The U.S. economy is too reliant on consumers, according to White House economic advisor Paul Volcker. He told President Barack Obama on Monday that trimming our dependence on the consumer could come in the form of boosting exports, enhancing the national infrastructure and investing in green technology. Volcker, who used to be chairman of the Federal Reserve, believes that with consumer spending responsible for 70% of the U.S. economy, it requires “the magic of financial engineering” to keep it afloat. Simply, he said, “We cannot have so much consumption.”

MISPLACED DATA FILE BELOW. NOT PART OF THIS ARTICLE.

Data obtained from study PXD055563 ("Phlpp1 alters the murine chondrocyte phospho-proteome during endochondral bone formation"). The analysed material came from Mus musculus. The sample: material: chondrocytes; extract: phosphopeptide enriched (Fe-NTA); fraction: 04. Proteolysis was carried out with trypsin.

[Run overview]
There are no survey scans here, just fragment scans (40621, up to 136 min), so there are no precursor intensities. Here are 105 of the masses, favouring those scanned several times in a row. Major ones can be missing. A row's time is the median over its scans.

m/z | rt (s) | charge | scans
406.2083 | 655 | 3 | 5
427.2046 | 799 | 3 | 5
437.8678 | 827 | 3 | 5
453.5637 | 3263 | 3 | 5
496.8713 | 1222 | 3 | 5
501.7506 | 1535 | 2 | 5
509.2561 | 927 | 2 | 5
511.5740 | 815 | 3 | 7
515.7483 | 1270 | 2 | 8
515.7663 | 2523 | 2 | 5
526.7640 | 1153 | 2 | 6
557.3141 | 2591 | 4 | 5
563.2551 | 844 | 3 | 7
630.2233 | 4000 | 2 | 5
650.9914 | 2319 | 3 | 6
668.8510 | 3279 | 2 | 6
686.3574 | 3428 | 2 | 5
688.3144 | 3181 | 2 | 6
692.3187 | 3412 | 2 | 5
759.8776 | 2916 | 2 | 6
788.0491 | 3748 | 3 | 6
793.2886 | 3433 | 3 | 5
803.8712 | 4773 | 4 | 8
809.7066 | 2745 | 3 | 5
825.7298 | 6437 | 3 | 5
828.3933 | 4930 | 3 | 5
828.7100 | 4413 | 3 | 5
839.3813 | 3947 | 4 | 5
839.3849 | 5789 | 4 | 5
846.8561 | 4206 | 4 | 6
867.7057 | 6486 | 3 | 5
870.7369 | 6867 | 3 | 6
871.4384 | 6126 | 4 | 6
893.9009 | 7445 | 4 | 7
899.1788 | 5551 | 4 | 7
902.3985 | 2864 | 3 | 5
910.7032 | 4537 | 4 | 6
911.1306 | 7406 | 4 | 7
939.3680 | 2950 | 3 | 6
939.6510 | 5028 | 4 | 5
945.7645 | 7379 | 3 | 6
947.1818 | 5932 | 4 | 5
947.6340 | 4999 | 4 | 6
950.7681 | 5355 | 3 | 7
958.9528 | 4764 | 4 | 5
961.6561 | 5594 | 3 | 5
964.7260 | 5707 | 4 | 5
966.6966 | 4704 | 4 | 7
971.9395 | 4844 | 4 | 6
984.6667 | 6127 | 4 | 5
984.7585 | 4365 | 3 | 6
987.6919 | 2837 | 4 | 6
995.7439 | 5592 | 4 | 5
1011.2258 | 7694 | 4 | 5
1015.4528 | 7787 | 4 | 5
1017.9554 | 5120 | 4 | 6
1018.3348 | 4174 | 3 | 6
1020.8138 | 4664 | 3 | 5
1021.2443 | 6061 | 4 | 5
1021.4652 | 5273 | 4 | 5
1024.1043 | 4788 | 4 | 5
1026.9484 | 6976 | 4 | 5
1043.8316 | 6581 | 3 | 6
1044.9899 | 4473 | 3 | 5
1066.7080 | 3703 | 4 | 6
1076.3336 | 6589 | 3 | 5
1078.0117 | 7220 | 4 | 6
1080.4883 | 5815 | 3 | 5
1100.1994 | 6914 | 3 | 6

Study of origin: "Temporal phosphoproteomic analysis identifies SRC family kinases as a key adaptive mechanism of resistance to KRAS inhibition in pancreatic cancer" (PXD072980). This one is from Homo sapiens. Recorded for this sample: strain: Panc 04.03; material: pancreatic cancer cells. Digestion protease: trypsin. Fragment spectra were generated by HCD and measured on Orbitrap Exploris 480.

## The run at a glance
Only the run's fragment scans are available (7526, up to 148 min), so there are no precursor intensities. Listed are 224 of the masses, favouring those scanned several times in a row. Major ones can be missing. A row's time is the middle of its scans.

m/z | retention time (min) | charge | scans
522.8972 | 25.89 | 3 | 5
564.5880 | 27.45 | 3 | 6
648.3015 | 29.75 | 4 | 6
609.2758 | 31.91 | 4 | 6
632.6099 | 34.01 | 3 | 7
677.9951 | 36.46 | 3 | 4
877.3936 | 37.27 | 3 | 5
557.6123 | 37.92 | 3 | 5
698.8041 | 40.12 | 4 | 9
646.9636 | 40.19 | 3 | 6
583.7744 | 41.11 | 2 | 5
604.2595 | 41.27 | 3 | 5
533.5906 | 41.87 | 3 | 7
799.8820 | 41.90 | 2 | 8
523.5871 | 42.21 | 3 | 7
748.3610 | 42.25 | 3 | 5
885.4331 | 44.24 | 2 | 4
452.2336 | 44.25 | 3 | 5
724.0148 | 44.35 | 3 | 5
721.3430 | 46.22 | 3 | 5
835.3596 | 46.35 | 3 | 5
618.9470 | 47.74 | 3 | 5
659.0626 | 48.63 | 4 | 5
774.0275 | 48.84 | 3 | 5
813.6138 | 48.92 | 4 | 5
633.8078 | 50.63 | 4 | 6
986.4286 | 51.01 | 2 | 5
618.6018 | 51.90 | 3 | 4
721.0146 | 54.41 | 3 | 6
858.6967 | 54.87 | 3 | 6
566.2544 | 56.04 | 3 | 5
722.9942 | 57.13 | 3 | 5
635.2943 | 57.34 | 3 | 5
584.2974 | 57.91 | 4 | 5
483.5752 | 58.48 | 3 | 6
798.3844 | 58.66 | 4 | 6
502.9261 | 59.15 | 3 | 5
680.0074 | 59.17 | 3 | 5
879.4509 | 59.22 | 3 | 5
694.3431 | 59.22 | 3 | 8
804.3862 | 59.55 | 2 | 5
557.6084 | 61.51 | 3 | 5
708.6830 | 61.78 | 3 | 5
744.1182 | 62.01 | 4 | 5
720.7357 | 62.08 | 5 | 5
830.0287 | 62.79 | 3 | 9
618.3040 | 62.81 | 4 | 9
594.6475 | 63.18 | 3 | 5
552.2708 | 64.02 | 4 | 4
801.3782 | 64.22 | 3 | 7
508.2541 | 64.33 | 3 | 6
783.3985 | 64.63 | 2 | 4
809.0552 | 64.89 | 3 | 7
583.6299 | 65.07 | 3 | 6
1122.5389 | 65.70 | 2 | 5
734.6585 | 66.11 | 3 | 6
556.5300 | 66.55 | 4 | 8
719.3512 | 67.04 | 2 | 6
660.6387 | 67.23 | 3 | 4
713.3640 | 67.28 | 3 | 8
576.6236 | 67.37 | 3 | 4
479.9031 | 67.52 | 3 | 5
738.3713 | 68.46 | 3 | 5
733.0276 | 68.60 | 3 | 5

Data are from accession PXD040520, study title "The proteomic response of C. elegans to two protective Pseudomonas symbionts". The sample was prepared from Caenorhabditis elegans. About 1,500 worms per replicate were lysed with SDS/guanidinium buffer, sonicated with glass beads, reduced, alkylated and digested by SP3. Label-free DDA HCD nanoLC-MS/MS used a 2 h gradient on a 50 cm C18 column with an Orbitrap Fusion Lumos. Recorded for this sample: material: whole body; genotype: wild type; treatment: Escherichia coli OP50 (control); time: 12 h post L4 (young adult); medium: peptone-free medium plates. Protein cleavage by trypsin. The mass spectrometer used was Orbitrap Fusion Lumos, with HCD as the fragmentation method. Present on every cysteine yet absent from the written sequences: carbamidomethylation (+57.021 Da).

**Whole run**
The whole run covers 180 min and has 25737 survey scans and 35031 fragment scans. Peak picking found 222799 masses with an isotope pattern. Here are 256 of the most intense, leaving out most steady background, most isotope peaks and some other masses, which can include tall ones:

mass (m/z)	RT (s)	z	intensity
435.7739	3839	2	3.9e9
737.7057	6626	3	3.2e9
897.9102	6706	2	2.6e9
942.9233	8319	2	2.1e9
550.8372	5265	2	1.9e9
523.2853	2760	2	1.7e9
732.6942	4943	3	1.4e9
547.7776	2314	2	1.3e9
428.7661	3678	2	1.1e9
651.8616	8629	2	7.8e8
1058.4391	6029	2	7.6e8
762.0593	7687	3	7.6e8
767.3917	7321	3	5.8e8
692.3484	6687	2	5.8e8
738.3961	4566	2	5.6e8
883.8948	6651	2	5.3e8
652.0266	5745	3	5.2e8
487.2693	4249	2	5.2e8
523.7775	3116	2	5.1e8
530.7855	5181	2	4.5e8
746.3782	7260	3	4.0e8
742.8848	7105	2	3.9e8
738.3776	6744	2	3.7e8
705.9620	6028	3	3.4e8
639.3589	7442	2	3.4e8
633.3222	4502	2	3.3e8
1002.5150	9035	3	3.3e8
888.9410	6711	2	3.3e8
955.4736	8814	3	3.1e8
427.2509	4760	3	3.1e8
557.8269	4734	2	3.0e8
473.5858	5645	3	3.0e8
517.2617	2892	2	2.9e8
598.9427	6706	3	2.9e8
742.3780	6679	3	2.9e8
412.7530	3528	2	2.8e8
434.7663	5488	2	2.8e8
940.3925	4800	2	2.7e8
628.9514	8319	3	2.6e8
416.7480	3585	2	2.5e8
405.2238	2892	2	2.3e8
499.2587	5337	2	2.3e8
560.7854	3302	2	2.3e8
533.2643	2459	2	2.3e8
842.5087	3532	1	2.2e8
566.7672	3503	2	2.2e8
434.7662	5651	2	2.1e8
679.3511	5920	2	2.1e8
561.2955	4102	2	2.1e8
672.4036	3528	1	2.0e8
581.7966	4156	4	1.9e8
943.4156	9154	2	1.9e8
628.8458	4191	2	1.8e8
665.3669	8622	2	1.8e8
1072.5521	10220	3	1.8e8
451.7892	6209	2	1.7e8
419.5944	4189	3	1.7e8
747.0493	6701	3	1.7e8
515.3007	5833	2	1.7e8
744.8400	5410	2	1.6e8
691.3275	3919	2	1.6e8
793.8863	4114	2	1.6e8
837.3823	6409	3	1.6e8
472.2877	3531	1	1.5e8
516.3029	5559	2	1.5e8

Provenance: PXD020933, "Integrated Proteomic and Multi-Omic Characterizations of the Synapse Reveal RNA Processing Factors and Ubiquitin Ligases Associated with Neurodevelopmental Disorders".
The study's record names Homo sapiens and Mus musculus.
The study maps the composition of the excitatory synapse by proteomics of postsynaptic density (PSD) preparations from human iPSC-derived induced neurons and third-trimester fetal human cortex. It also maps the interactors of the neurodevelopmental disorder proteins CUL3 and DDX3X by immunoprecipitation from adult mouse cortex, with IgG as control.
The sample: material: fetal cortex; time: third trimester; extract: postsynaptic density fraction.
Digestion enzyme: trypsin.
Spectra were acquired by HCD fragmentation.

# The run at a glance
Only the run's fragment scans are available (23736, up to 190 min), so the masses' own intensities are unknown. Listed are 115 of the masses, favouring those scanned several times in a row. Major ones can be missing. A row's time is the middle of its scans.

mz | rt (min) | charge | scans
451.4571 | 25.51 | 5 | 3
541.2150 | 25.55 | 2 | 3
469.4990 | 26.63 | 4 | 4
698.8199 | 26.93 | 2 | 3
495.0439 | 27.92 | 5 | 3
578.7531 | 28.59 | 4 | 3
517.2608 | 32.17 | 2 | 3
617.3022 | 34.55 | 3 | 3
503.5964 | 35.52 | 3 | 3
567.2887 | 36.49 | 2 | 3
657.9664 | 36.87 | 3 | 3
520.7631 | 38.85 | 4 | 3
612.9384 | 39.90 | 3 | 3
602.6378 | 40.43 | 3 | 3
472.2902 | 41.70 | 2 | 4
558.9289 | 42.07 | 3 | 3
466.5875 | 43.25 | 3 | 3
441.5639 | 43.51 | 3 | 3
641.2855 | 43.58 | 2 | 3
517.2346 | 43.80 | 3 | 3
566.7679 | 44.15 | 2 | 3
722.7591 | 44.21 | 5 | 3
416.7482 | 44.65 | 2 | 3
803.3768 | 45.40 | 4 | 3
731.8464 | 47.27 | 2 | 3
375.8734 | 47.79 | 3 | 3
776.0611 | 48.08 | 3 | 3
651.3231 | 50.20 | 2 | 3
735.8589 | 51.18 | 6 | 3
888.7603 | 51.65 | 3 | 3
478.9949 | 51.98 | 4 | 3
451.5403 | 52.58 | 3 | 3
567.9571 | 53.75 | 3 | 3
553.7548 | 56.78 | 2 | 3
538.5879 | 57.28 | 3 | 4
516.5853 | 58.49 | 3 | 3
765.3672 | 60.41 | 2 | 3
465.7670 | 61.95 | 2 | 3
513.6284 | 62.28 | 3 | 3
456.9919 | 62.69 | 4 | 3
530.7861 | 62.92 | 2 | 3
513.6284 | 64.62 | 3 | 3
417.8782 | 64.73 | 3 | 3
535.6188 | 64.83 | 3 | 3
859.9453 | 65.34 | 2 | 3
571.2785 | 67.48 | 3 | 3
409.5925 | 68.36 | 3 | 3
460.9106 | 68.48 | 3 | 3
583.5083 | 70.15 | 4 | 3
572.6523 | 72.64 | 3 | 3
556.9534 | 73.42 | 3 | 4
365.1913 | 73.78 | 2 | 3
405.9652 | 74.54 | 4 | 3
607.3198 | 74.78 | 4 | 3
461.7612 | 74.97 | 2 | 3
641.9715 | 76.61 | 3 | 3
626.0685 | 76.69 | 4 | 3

If we try to rebuild the economy in its previous image, Volcker believes, “It will just break down again,” he told a global financial conference in Naples, Florida.
Consumer bankruptcies surged 41% last month relative to the year before as home values continued to fall, according to the American Bankruptcy Institute. The number of bankruptcy filings also outpaced the August level of 4% – by a factor of 10. Nearly 125,000 people filed for bankruptcy protection in September 2009, the fourth-highest since a major change in the bankruptcy law was enacted in 2005.